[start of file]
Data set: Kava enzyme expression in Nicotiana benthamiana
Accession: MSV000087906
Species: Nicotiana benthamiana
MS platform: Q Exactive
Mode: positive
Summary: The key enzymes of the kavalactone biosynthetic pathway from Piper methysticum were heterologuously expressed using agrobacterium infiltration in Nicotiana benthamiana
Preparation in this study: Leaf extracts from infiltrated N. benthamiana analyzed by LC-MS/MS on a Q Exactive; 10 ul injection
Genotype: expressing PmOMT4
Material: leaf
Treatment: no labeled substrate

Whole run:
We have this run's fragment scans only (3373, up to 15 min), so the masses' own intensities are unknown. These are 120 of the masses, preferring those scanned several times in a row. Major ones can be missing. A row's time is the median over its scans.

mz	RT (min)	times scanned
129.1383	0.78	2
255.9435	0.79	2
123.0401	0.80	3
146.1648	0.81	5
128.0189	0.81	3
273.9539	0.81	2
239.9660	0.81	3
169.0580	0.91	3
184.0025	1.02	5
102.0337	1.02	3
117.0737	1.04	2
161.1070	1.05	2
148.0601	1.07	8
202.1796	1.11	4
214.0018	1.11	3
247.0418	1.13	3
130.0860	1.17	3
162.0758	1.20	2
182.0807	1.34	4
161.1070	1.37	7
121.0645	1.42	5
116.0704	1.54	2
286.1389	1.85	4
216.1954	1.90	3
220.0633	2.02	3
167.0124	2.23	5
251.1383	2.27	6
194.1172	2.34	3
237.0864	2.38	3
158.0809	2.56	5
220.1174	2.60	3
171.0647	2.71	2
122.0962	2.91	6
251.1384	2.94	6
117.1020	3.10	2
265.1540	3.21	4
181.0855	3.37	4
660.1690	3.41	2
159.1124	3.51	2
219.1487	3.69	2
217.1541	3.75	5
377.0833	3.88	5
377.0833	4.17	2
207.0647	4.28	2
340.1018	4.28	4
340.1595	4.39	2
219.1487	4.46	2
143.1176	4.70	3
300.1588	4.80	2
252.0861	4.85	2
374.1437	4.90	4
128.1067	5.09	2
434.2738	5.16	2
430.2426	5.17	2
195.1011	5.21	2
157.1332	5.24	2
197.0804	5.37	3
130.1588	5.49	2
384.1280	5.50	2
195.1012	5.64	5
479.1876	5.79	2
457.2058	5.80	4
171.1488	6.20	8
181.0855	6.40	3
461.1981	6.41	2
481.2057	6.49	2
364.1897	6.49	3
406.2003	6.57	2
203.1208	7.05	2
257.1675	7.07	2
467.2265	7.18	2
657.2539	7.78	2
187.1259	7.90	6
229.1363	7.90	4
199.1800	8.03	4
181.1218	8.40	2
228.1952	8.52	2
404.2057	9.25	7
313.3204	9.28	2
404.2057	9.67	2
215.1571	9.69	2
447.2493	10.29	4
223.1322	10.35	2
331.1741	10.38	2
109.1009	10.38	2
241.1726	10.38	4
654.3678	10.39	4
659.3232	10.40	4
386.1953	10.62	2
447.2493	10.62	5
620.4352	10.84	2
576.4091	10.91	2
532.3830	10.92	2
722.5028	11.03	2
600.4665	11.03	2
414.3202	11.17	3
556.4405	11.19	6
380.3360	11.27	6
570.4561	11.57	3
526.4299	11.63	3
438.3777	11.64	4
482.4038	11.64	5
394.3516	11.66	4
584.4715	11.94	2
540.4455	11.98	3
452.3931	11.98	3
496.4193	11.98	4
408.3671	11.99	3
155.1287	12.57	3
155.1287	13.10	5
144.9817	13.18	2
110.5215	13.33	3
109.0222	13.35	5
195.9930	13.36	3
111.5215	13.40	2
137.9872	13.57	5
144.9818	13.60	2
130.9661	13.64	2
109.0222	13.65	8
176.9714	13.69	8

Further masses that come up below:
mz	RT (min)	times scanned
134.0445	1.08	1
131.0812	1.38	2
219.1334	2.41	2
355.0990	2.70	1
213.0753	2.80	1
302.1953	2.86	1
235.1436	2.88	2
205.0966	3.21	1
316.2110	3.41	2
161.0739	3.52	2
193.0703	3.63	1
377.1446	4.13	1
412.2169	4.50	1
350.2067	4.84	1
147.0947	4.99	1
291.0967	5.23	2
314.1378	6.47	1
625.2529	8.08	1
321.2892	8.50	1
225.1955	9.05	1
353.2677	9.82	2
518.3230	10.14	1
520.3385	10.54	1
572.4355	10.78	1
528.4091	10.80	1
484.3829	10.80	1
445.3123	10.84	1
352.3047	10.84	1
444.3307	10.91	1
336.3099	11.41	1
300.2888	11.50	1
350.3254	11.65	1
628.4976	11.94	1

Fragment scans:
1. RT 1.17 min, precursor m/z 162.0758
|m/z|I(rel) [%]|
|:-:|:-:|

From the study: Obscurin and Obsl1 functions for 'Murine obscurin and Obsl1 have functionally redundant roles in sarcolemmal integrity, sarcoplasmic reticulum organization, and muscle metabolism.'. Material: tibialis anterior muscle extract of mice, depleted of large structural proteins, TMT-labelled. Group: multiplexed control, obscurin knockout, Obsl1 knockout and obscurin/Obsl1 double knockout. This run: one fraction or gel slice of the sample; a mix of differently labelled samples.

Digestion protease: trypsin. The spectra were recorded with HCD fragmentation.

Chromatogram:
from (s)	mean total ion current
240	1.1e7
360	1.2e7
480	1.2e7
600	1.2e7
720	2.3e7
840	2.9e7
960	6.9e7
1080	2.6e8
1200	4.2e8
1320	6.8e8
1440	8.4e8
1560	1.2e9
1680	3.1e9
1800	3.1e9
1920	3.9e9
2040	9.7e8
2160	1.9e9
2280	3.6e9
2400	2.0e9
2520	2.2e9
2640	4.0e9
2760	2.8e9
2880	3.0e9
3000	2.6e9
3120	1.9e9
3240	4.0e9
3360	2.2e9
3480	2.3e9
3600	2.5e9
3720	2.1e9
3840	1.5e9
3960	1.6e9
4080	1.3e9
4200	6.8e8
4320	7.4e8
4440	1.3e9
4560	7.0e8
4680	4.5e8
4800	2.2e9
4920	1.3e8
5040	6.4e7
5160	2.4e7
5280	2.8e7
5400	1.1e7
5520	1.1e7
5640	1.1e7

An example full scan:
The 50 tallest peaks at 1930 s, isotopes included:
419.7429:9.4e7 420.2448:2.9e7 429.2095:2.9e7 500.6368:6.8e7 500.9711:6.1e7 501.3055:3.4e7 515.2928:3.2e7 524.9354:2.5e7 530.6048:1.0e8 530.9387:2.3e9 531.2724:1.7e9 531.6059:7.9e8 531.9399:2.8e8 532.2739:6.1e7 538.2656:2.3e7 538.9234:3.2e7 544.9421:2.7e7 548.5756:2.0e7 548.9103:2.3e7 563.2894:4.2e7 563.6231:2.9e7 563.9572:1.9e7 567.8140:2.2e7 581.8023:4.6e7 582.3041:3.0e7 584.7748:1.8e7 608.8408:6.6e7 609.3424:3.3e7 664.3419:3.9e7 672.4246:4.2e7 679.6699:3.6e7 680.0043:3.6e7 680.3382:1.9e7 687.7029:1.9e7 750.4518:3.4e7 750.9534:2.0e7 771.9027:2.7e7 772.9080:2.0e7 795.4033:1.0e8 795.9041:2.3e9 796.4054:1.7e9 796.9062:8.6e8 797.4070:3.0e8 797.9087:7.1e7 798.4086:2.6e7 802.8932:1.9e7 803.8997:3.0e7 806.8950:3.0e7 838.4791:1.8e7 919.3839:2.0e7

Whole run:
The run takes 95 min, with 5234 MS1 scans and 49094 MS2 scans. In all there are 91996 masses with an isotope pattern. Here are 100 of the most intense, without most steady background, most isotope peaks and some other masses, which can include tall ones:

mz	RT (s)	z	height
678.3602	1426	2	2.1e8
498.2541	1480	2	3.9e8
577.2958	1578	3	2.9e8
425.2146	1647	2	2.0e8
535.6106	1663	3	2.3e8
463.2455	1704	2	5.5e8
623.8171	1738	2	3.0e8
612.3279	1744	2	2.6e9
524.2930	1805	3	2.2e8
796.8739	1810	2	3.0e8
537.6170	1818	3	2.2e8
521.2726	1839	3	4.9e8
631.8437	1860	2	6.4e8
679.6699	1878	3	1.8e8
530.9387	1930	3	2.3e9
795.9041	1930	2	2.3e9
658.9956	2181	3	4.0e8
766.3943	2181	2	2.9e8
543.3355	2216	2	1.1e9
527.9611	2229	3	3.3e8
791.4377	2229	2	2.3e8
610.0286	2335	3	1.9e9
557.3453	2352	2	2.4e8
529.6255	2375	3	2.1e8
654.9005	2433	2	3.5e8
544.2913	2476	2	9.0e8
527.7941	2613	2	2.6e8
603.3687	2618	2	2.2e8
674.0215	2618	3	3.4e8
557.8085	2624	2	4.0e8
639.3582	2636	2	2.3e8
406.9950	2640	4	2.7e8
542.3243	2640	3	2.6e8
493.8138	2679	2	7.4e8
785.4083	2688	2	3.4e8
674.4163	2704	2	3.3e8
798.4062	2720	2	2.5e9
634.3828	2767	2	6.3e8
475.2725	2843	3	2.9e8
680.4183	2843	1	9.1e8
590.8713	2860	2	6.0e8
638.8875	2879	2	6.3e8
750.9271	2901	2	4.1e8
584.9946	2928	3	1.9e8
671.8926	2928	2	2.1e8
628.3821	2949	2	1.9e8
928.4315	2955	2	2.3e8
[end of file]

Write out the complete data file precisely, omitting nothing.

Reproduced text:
Data set: Kava enzyme expression in Nicotiana benthamiana
Accession: MSV000087906
Species: Nicotiana benthamiana
MS platform: Q Exactive
Mode: positive
Summary: The key enzymes of the kavalactone biosynthetic pathway from Piper methysticum were heterologuously expressed using agrobacterium infiltration in Nicotiana benthamiana
Preparation in this study: Leaf extracts from infiltrated N. benthamiana analyzed by LC-MS/MS on a Q Exactive; 10 ul injection
Genotype: expressing PmOMT4
Material: leaf
Treatment: no labeled substrate

Whole run:
We have this run's fragment scans only (3373, up to 15 min), so the masses' own intensities are unknown. These are 120 of the masses, preferring those scanned several times in a row. Major ones can be missing. A row's time is the median over its scans.

mz	RT (min)	times scanned
129.1383	0.78	2
255.9435	0.79	2
123.0401	0.80	3
146.1648	0.81	5
128.0189	0.81	3
273.9539	0.81	2
239.9660	0.81	3
169.0580	0.91	3
184.0025	1.02	5
102.0337	1.02	3
117.0737	1.04	2
161.1070	1.05	2
148.0601	1.07	8
202.1796	1.11	4
214.0018	1.11	3
247.0418	1.13	3
130.0860	1.17	3
162.0758	1.20	2
182.0807	1.34	4
161.1070	1.37	7
121.0645	1.42	5
116.0704	1.54	2
286.1389	1.85	4
216.1954	1.90	3
220.0633	2.02	3
167.0124	2.23	5
251.1383	2.27	6
194.1172	2.34	3
237.0864	2.38	3
158.0809	2.56	5
220.1174	2.60	3
171.0647	2.71	2
122.0962	2.91	6
251.1384	2.94	6
117.1020	3.10	2
265.1540	3.21	4
181.0855	3.37	4
660.1690	3.41	2
159.1124	3.51	2
219.1487	3.69	2
217.1541	3.75	5
377.0833	3.88	5
377.0833	4.17	2
207.0647	4.28	2
340.1018	4.28	4
340.1595	4.39	2
219.1487	4.46	2
143.1176	4.70	3
300.1588	4.80	2
252.0861	4.85	2
374.1437	4.90	4
128.1067	5.09	2
434.2738	5.16	2
430.2426	5.17	2
195.1011	5.21	2
157.1332	5.24	2
197.0804	5.37	3
130.1588	5.49	2
384.1280	5.50	2
195.1012	5.64	5
479.1876	5.79	2
457.2058	5.80	4
171.1488	6.20	8
181.0855	6.40	3
461.1981	6.41	2
481.2057	6.49	2
364.1897	6.49	3
406.2003	6.57	2
203.1208	7.05	2
257.1675	7.07	2
467.2265	7.18	2
657.2539	7.78	2
187.1259	7.90	6
229.1363	7.90	4
199.1800	8.03	4
181.1218	8.40	2
228.1952	8.52	2
404.2057	9.25	7
313.3204	9.28	2
404.2057	9.67	2
215.1571	9.69	2
447.2493	10.29	4
223.1322	10.35	2
331.1741	10.38	2
109.1009	10.38	2
241.1726	10.38	4
654.3678	10.39	4
659.3232	10.40	4
386.1953	10.62	2
447.2493	10.62	5
620.4352	10.84	2
576.4091	10.91	2
532.3830	10.92	2
722.5028	11.03	2
600.4665	11.03	2
414.3202	11.17	3
556.4405	11.19	6
380.3360	11.27	6
570.4561	11.57	3
526.4299	11.63	3
438.3777	11.64	4
482.4038	11.64	5
394.3516	11.66	4
584.4715	11.94	2
540.4455	11.98	3
452.3931	11.98	3
496.4193	11.98	4
408.3671	11.99	3
155.1287	12.57	3
155.1287	13.10	5
144.9817	13.18	2
110.5215	13.33	3
109.0222	13.35	5
195.9930	13.36	3
111.5215	13.40	2
137.9872	13.57	5
144.9818	13.60	2
130.9661	13.64	2
109.0222	13.65	8
176.9714	13.69	8

Further masses that come up below:
mz	RT (min)	times scanned
134.0445	1.08	1
131.0812	1.38	2
219.1334	2.41	2
355.0990	2.70	1
213.0753	2.80	1
302.1953	2.86	1
235.1436	2.88	2
205.0966	3.21	1
316.2110	3.41	2
161.0739	3.52	2
193.0703	3.63	1
377.1446	4.13	1
412.2169	4.50	1
350.2067	4.84	1
147.0947	4.99	1
291.0967	5.23	2
314.1378	6.47	1
625.2529	8.08	1
321.2892	8.50	1
225.1955	9.05	1
353.2677	9.82	2
518.3230	10.14	1
520.3385	10.54	1
572.4355	10.78	1
528.4091	10.80	1
484.3829	10.80	1
445.3123	10.84	1
352.3047	10.84	1
444.3307	10.91	1
336.3099	11.41	1
300.2888	11.50	1
350.3254	11.65	1
628.4976	11.94	1

Fragment scans:
1. RT 1.17 min, precursor m/z 162.0758
|m/z|I(rel) [%]|
|:-:|:-:|

From the study: Obscurin and Obsl1 functions for 'Murine obscurin and Obsl1 have functionally redundant roles in sarcolemmal integrity, sarcoplasmic reticulum organization, and muscle metabolism.'. Material: tibialis anterior muscle extract of mice, depleted of large structural proteins, TMT-labelled. Group: multiplexed control, obscurin knockout, Obsl1 knockout and obscurin/Obsl1 double knockout. This run: one fraction or gel slice of the sample; a mix of differently labelled samples.

Digestion protease: trypsin. The spectra were recorded with HCD fragmentation.

Chromatogram:
from (s)	mean total ion current
240	1.1e7
360	1.2e7
480	1.2e7
600	1.2e7
720	2.3e7
840	2.9e7
960	6.9e7
1080	2.6e8
1200	4.2e8
1320	6.8e8
1440	8.4e8
1560	1.2e9
1680	3.1e9
1800	3.1e9
1920	3.9e9
2040	9.7e8
2160	1.9e9
2280	3.6e9
2400	2.0e9
2520	2.2e9
2640	4.0e9
2760	2.8e9
2880	3.0e9
3000	2.6e9
3120	1.9e9
3240	4.0e9
3360	2.2e9
3480	2.3e9
3600	2.5e9
3720	2.1e9
3840	1.5e9
3960	1.6e9
4080	1.3e9
4200	6.8e8
4320	7.4e8
4440	1.3e9
4560	7.0e8
4680	4.5e8
4800	2.2e9
4920	1.3e8
5040	6.4e7
5160	2.4e7
5280	2.8e7
5400	1.1e7
5520	1.1e7
5640	1.1e7

An example full scan:
The 50 tallest peaks at 1930 s, isotopes included:
419.7429:9.4e7 420.2448:2.9e7 429.2095:2.9e7 500.6368:6.8e7 500.9711:6.1e7 501.3055:3.4e7 515.2928:3.2e7 524.9354:2.5e7 530.6048:1.0e8 530.9387:2.3e9 531.2724:1.7e9 531.6059:7.9e8 531.9399:2.8e8 532.2739:6.1e7 538.2656:2.3e7 538.9234:3.2e7 544.9421:2.7e7 548.5756:2.0e7 548.9103:2.3e7 563.2894:4.2e7 563.6231:2.9e7 563.9572:1.9e7 567.8140:2.2e7 581.8023:4.6e7 582.3041:3.0e7 584.7748:1.8e7 608.8408:6.6e7 609.3424:3.3e7 664.3419:3.9e7 672.4246:4.2e7 679.6699:3.6e7 680.0043:3.6e7 680.3382:1.9e7 687.7029:1.9e7 750.4518:3.4e7 750.9534:2.0e7 771.9027:2.7e7 772.9080:2.0e7 795.4033:1.0e8 795.9041:2.3e9 796.4054:1.7e9 796.9062:8.6e8 797.4070:3.0e8 797.9087:7.1e7 798.4086:2.6e7 802.8932:1.9e7 803.8997:3.0e7 806.8950:3.0e7 838.4791:1.8e7 919.3839:2.0e7

Whole run:
The run takes 95 min, with 5234 MS1 scans and 49094 MS2 scans. In all there are 91996 masses with an isotope pattern. Here are 100 of the most intense, without most steady background, most isotope peaks and some other masses, which can include tall ones:

mz	RT (s)	z	height
678.3602	1426	2	2.1e8
498.2541	1480	2	3.9e8
577.2958	1578	3	2.9e8
425.2146	1647	2	2.0e8
535.6106	1663	3	2.3e8
463.2455	1704	2	5.5e8
623.8171	1738	2	3.0e8
612.3279	1744	2	2.6e9
524.2930	1805	3	2.2e8
796.8739	1810	2	3.0e8
537.6170	1818	3	2.2e8
521.2726	1839	3	4.9e8
631.8437	1860	2	6.4e8
679.6699	1878	3	1.8e8
530.9387	1930	3	2.3e9
795.9041	1930	2	2.3e9
658.9956	2181	3	4.0e8
766.3943	2181	2	2.9e8
543.3355	2216	2	1.1e9
527.9611	2229	3	3.3e8
791.4377	2229	2	2.3e8
610.0286	2335	3	1.9e9
557.3453	2352	2	2.4e8
529.6255	2375	3	2.1e8
654.9005	2433	2	3.5e8
544.2913	2476	2	9.0e8
527.7941	2613	2	2.6e8
603.3687	2618	2	2.2e8
674.0215	2618	3	3.4e8
557.8085	2624	2	4.0e8
639.3582	2636	2	2.3e8
406.9950	2640	4	2.7e8
542.3243	2640	3	2.6e8
493.8138	2679	2	7.4e8
785.4083	2688	2	3.4e8
674.4163	2704	2	3.3e8
798.4062	2720	2	2.5e9
634.3828	2767	2	6.3e8
475.2725	2843	3	2.9e8
680.4183	2843	1	9.1e8
590.8713	2860	2	6.0e8
638.8875	2879	2	6.3e8
750.9271	2901	2	4.1e8
584.9946	2928	3	1.9e8
671.8926	2928	2	2.1e8
628.3821	2949	2	1.9e8
928.4315	2955	2	2.3e8